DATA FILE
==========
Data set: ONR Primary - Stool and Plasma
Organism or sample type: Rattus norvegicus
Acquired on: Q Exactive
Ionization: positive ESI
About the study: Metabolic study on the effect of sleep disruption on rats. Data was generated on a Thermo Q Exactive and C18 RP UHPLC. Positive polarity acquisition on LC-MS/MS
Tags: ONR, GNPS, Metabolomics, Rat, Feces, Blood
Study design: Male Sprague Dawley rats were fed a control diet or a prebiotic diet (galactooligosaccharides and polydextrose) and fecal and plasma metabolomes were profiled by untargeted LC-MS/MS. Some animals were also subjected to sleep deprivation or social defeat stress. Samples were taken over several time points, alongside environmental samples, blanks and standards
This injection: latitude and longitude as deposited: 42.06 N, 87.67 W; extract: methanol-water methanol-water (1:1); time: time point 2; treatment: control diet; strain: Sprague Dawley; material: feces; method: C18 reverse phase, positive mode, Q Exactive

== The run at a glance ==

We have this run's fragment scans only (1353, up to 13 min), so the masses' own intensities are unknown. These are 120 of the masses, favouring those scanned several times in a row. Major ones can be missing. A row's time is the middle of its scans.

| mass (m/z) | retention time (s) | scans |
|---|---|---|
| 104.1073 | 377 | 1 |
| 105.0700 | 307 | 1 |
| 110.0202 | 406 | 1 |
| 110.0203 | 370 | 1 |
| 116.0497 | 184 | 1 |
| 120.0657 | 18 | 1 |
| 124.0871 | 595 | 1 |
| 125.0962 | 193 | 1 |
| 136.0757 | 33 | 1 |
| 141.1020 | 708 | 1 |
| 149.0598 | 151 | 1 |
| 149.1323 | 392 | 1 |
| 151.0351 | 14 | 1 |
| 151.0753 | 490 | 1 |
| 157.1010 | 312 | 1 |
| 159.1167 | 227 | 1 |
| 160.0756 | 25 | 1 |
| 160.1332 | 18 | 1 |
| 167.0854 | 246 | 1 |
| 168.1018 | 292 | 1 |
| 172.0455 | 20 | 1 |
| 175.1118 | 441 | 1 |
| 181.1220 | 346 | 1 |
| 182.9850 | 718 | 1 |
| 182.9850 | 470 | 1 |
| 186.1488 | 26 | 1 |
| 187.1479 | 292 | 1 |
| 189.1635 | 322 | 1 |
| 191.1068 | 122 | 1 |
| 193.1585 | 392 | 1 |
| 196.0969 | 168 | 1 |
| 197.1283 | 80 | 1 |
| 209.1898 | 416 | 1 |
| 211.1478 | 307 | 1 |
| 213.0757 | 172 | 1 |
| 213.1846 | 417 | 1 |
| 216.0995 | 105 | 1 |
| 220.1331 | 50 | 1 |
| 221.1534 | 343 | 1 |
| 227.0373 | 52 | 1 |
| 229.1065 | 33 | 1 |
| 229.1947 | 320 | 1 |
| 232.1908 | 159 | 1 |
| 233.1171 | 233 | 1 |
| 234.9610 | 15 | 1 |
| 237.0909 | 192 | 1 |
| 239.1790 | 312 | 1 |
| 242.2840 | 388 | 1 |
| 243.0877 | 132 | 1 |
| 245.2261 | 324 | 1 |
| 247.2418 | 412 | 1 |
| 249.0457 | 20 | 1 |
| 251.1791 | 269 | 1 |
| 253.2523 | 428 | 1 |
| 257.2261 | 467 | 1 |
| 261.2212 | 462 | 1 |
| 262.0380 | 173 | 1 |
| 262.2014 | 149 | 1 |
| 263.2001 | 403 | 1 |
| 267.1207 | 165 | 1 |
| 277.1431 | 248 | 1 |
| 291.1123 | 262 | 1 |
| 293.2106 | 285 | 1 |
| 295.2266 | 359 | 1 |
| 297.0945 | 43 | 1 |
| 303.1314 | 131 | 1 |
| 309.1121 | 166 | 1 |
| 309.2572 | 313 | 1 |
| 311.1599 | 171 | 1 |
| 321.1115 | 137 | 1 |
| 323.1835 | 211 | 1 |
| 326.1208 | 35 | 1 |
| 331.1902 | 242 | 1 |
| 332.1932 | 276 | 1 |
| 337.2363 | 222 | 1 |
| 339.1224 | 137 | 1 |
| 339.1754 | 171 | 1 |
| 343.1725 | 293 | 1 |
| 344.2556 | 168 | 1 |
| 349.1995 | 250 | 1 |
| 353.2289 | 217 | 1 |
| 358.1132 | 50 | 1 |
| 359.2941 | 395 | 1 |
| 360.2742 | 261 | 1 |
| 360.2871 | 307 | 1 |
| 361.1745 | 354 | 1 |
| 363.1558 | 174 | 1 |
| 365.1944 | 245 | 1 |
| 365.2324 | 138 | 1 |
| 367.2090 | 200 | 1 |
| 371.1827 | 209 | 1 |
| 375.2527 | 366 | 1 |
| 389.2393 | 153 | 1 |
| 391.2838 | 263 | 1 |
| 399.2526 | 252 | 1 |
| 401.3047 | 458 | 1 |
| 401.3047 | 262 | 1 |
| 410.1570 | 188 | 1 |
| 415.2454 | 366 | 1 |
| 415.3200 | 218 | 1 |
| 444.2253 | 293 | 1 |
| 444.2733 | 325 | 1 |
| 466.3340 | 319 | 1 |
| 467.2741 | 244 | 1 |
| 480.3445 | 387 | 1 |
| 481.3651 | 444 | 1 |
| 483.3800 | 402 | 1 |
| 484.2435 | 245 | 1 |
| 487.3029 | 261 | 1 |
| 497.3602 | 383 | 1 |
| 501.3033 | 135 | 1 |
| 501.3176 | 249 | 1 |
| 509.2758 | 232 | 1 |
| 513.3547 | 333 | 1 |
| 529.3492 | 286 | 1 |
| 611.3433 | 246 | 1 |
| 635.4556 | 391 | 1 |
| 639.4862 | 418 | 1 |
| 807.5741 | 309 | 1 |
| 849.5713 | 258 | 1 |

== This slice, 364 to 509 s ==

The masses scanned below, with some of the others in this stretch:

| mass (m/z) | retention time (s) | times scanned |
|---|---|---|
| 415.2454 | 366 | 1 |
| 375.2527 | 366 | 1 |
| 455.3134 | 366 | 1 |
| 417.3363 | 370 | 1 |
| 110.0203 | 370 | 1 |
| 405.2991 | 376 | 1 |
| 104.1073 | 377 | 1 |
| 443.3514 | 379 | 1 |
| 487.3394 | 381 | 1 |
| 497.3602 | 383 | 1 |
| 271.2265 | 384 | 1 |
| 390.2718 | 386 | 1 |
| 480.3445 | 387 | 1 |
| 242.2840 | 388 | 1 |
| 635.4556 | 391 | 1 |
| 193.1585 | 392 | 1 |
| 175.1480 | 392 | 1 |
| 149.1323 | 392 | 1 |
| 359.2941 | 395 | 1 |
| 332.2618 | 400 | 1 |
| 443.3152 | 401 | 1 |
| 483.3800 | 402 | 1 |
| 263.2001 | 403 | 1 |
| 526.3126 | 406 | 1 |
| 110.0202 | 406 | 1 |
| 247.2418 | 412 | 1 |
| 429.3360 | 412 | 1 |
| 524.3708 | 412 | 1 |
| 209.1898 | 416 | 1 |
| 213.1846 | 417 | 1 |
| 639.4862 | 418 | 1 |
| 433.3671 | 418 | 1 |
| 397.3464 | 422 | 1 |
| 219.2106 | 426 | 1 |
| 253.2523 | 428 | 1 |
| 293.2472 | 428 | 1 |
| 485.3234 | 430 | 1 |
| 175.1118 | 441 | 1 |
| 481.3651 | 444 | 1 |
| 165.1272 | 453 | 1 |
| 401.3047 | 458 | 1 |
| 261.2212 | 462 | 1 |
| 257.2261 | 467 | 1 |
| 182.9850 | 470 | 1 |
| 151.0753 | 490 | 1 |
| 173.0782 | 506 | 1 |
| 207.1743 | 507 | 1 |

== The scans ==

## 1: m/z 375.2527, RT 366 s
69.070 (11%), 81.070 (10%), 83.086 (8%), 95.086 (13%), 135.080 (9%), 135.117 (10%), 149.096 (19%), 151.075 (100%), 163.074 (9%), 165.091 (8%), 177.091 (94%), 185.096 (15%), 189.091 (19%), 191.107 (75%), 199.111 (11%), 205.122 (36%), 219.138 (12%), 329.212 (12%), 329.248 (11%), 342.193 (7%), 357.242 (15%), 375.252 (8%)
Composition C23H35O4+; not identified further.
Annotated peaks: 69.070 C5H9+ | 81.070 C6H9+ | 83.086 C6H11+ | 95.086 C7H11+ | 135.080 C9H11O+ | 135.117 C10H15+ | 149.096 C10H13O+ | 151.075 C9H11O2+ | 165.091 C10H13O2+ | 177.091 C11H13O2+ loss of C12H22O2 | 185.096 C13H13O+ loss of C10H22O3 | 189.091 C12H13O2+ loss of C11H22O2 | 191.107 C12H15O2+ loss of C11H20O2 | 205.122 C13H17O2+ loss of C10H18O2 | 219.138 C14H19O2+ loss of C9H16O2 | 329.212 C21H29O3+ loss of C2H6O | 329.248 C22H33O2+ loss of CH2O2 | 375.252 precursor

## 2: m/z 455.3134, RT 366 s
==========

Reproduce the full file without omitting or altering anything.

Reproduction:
Data set: ONR Primary - Stool and Plasma
Organism or sample type: Rattus norvegicus
Acquired on: Q Exactive
Ionization: positive ESI
About the study: Metabolic study on the effect of sleep disruption on rats. Data was generated on a Thermo Q Exactive and C18 RP UHPLC. Positive polarity acquisition on LC-MS/MS
Tags: ONR, GNPS, Metabolomics, Rat, Feces, Blood
Study design: Male Sprague Dawley rats were fed a control diet or a prebiotic diet (galactooligosaccharides and polydextrose) and fecal and plasma metabolomes were profiled by untargeted LC-MS/MS. Some animals were also subjected to sleep deprivation or social defeat stress. Samples were taken over several time points, alongside environmental samples, blanks and standards
This injection: latitude and longitude as deposited: 42.06 N, 87.67 W; extract: methanol-water methanol-water (1:1); time: time point 2; treatment: control diet; strain: Sprague Dawley; material: feces; method: C18 reverse phase, positive mode, Q Exactive

== The run at a glance ==

We have this run's fragment scans only (1353, up to 13 min), so the masses' own intensities are unknown. These are 120 of the masses, favouring those scanned several times in a row. Major ones can be missing. A row's time is the middle of its scans.

| mass (m/z) | retention time (s) | scans |
|---|---|---|
| 104.1073 | 377 | 1 |
| 105.0700 | 307 | 1 |
| 110.0202 | 406 | 1 |
| 110.0203 | 370 | 1 |
| 116.0497 | 184 | 1 |
| 120.0657 | 18 | 1 |
| 124.0871 | 595 | 1 |
| 125.0962 | 193 | 1 |
| 136.0757 | 33 | 1 |
| 141.1020 | 708 | 1 |
| 149.0598 | 151 | 1 |
| 149.1323 | 392 | 1 |
| 151.0351 | 14 | 1 |
| 151.0753 | 490 | 1 |
| 157.1010 | 312 | 1 |
| 159.1167 | 227 | 1 |
| 160.0756 | 25 | 1 |
| 160.1332 | 18 | 1 |
| 167.0854 | 246 | 1 |
| 168.1018 | 292 | 1 |
| 172.0455 | 20 | 1 |
| 175.1118 | 441 | 1 |
| 181.1220 | 346 | 1 |
| 182.9850 | 718 | 1 |
| 182.9850 | 470 | 1 |
| 186.1488 | 26 | 1 |
| 187.1479 | 292 | 1 |
| 189.1635 | 322 | 1 |
| 191.1068 | 122 | 1 |
| 193.1585 | 392 | 1 |
| 196.0969 | 168 | 1 |
| 197.1283 | 80 | 1 |
| 209.1898 | 416 | 1 |
| 211.1478 | 307 | 1 |
| 213.0757 | 172 | 1 |
| 213.1846 | 417 | 1 |
| 216.0995 | 105 | 1 |
| 220.1331 | 50 | 1 |
| 221.1534 | 343 | 1 |
| 227.0373 | 52 | 1 |
| 229.1065 | 33 | 1 |
| 229.1947 | 320 | 1 |
| 232.1908 | 159 | 1 |
| 233.1171 | 233 | 1 |
| 234.9610 | 15 | 1 |
| 237.0909 | 192 | 1 |
| 239.1790 | 312 | 1 |
| 242.2840 | 388 | 1 |
| 243.0877 | 132 | 1 |
| 245.2261 | 324 | 1 |
| 247.2418 | 412 | 1 |
| 249.0457 | 20 | 1 |
| 251.1791 | 269 | 1 |
| 253.2523 | 428 | 1 |
| 257.2261 | 467 | 1 |
| 261.2212 | 462 | 1 |
| 262.0380 | 173 | 1 |
| 262.2014 | 149 | 1 |
| 263.2001 | 403 | 1 |
| 267.1207 | 165 | 1 |
| 277.1431 | 248 | 1 |
| 291.1123 | 262 | 1 |
| 293.2106 | 285 | 1 |
| 295.2266 | 359 | 1 |
| 297.0945 | 43 | 1 |
| 303.1314 | 131 | 1 |
| 309.1121 | 166 | 1 |
| 309.2572 | 313 | 1 |
| 311.1599 | 171 | 1 |
| 321.1115 | 137 | 1 |
| 323.1835 | 211 | 1 |
| 326.1208 | 35 | 1 |
| 331.1902 | 242 | 1 |
| 332.1932 | 276 | 1 |
| 337.2363 | 222 | 1 |
| 339.1224 | 137 | 1 |
| 339.1754 | 171 | 1 |
| 343.1725 | 293 | 1 |
| 344.2556 | 168 | 1 |
| 349.1995 | 250 | 1 |
| 353.2289 | 217 | 1 |
| 358.1132 | 50 | 1 |
| 359.2941 | 395 | 1 |
| 360.2742 | 261 | 1 |
| 360.2871 | 307 | 1 |
| 361.1745 | 354 | 1 |
| 363.1558 | 174 | 1 |
| 365.1944 | 245 | 1 |
| 365.2324 | 138 | 1 |
| 367.2090 | 200 | 1 |
| 371.1827 | 209 | 1 |
| 375.2527 | 366 | 1 |
| 389.2393 | 153 | 1 |
| 391.2838 | 263 | 1 |
| 399.2526 | 252 | 1 |
| 401.3047 | 458 | 1 |
| 401.3047 | 262 | 1 |
| 410.1570 | 188 | 1 |
| 415.2454 | 366 | 1 |
| 415.3200 | 218 | 1 |
| 444.2253 | 293 | 1 |
| 444.2733 | 325 | 1 |
| 466.3340 | 319 | 1 |
| 467.2741 | 244 | 1 |
| 480.3445 | 387 | 1 |
| 481.3651 | 444 | 1 |
| 483.3800 | 402 | 1 |
| 484.2435 | 245 | 1 |
| 487.3029 | 261 | 1 |
| 497.3602 | 383 | 1 |
| 501.3033 | 135 | 1 |
| 501.3176 | 249 | 1 |
| 509.2758 | 232 | 1 |
| 513.3547 | 333 | 1 |
| 529.3492 | 286 | 1 |
| 611.3433 | 246 | 1 |
| 635.4556 | 391 | 1 |
| 639.4862 | 418 | 1 |
| 807.5741 | 309 | 1 |
| 849.5713 | 258 | 1 |

== This slice, 364 to 509 s ==

The masses scanned below, with some of the others in this stretch:

| mass (m/z) | retention time (s) | times scanned |
|---|---|---|
| 415.2454 | 366 | 1 |
| 375.2527 | 366 | 1 |
| 455.3134 | 366 | 1 |
| 417.3363 | 370 | 1 |
| 110.0203 | 370 | 1 |
| 405.2991 | 376 | 1 |
| 104.1073 | 377 | 1 |
| 443.3514 | 379 | 1 |
| 487.3394 | 381 | 1 |
| 497.3602 | 383 | 1 |
| 271.2265 | 384 | 1 |
| 390.2718 | 386 | 1 |
| 480.3445 | 387 | 1 |
| 242.2840 | 388 | 1 |
| 635.4556 | 391 | 1 |
| 193.1585 | 392 | 1 |
| 175.1480 | 392 | 1 |
| 149.1323 | 392 | 1 |
| 359.2941 | 395 | 1 |
| 332.2618 | 400 | 1 |
| 443.3152 | 401 | 1 |
| 483.3800 | 402 | 1 |
| 263.2001 | 403 | 1 |
| 526.3126 | 406 | 1 |
| 110.0202 | 406 | 1 |
| 247.2418 | 412 | 1 |
| 429.3360 | 412 | 1 |
| 524.3708 | 412 | 1 |
| 209.1898 | 416 | 1 |
| 213.1846 | 417 | 1 |
| 639.4862 | 418 | 1 |
| 433.3671 | 418 | 1 |
| 397.3464 | 422 | 1 |
| 219.2106 | 426 | 1 |
| 253.2523 | 428 | 1 |
| 293.2472 | 428 | 1 |
| 485.3234 | 430 | 1 |
| 175.1118 | 441 | 1 |
| 481.3651 | 444 | 1 |
| 165.1272 | 453 | 1 |
| 401.3047 | 458 | 1 |
| 261.2212 | 462 | 1 |
| 257.2261 | 467 | 1 |
| 182.9850 | 470 | 1 |
| 151.0753 | 490 | 1 |
| 173.0782 | 506 | 1 |
| 207.1743 | 507 | 1 |

== The scans ==

## 1: m/z 375.2527, RT 366 s
69.070 (11%), 81.070 (10%), 83.086 (8%), 95.086 (13%), 135.080 (9%), 135.117 (10%), 149.096 (19%), 151.075 (100%), 163.074 (9%), 165.091 (8%), 177.091 (94%), 185.096 (15%), 189.091 (19%), 191.107 (75%), 199.111 (11%), 205.122 (36%), 219.138 (12%), 329.212 (12%), 329.248 (11%), 342.193 (7%), 357.242 (15%), 375.252 (8%)
Composition C23H35O4+; not identified further.
Annotated peaks: 69.070 C5H9+ | 81.070 C6H9+ | 83.086 C6H11+ | 95.086 C7H11+ | 135.080 C9H11O+ | 135.117 C10H15+ | 149.096 C10H13O+ | 151.075 C9H11O2+ | 165.091 C10H13O2+ | 177.091 C11H13O2+ loss of C12H22O2 | 185.096 C13H13O+ loss of C10H22O3 | 189.091 C12H13O2+ loss of C11H22O2 | 191.107 C12H15O2+ loss of C11H20O2 | 205.122 C13H17O2+ loss of C10H18O2 | 219.138 C14H19O2+ loss of C9H16O2 | 329.212 C21H29O3+ loss of C2H6O | 329.248 C22H33O2+ loss of CH2O2 | 375.252 precursor

## 2: m/z 455.3134, RT 366 s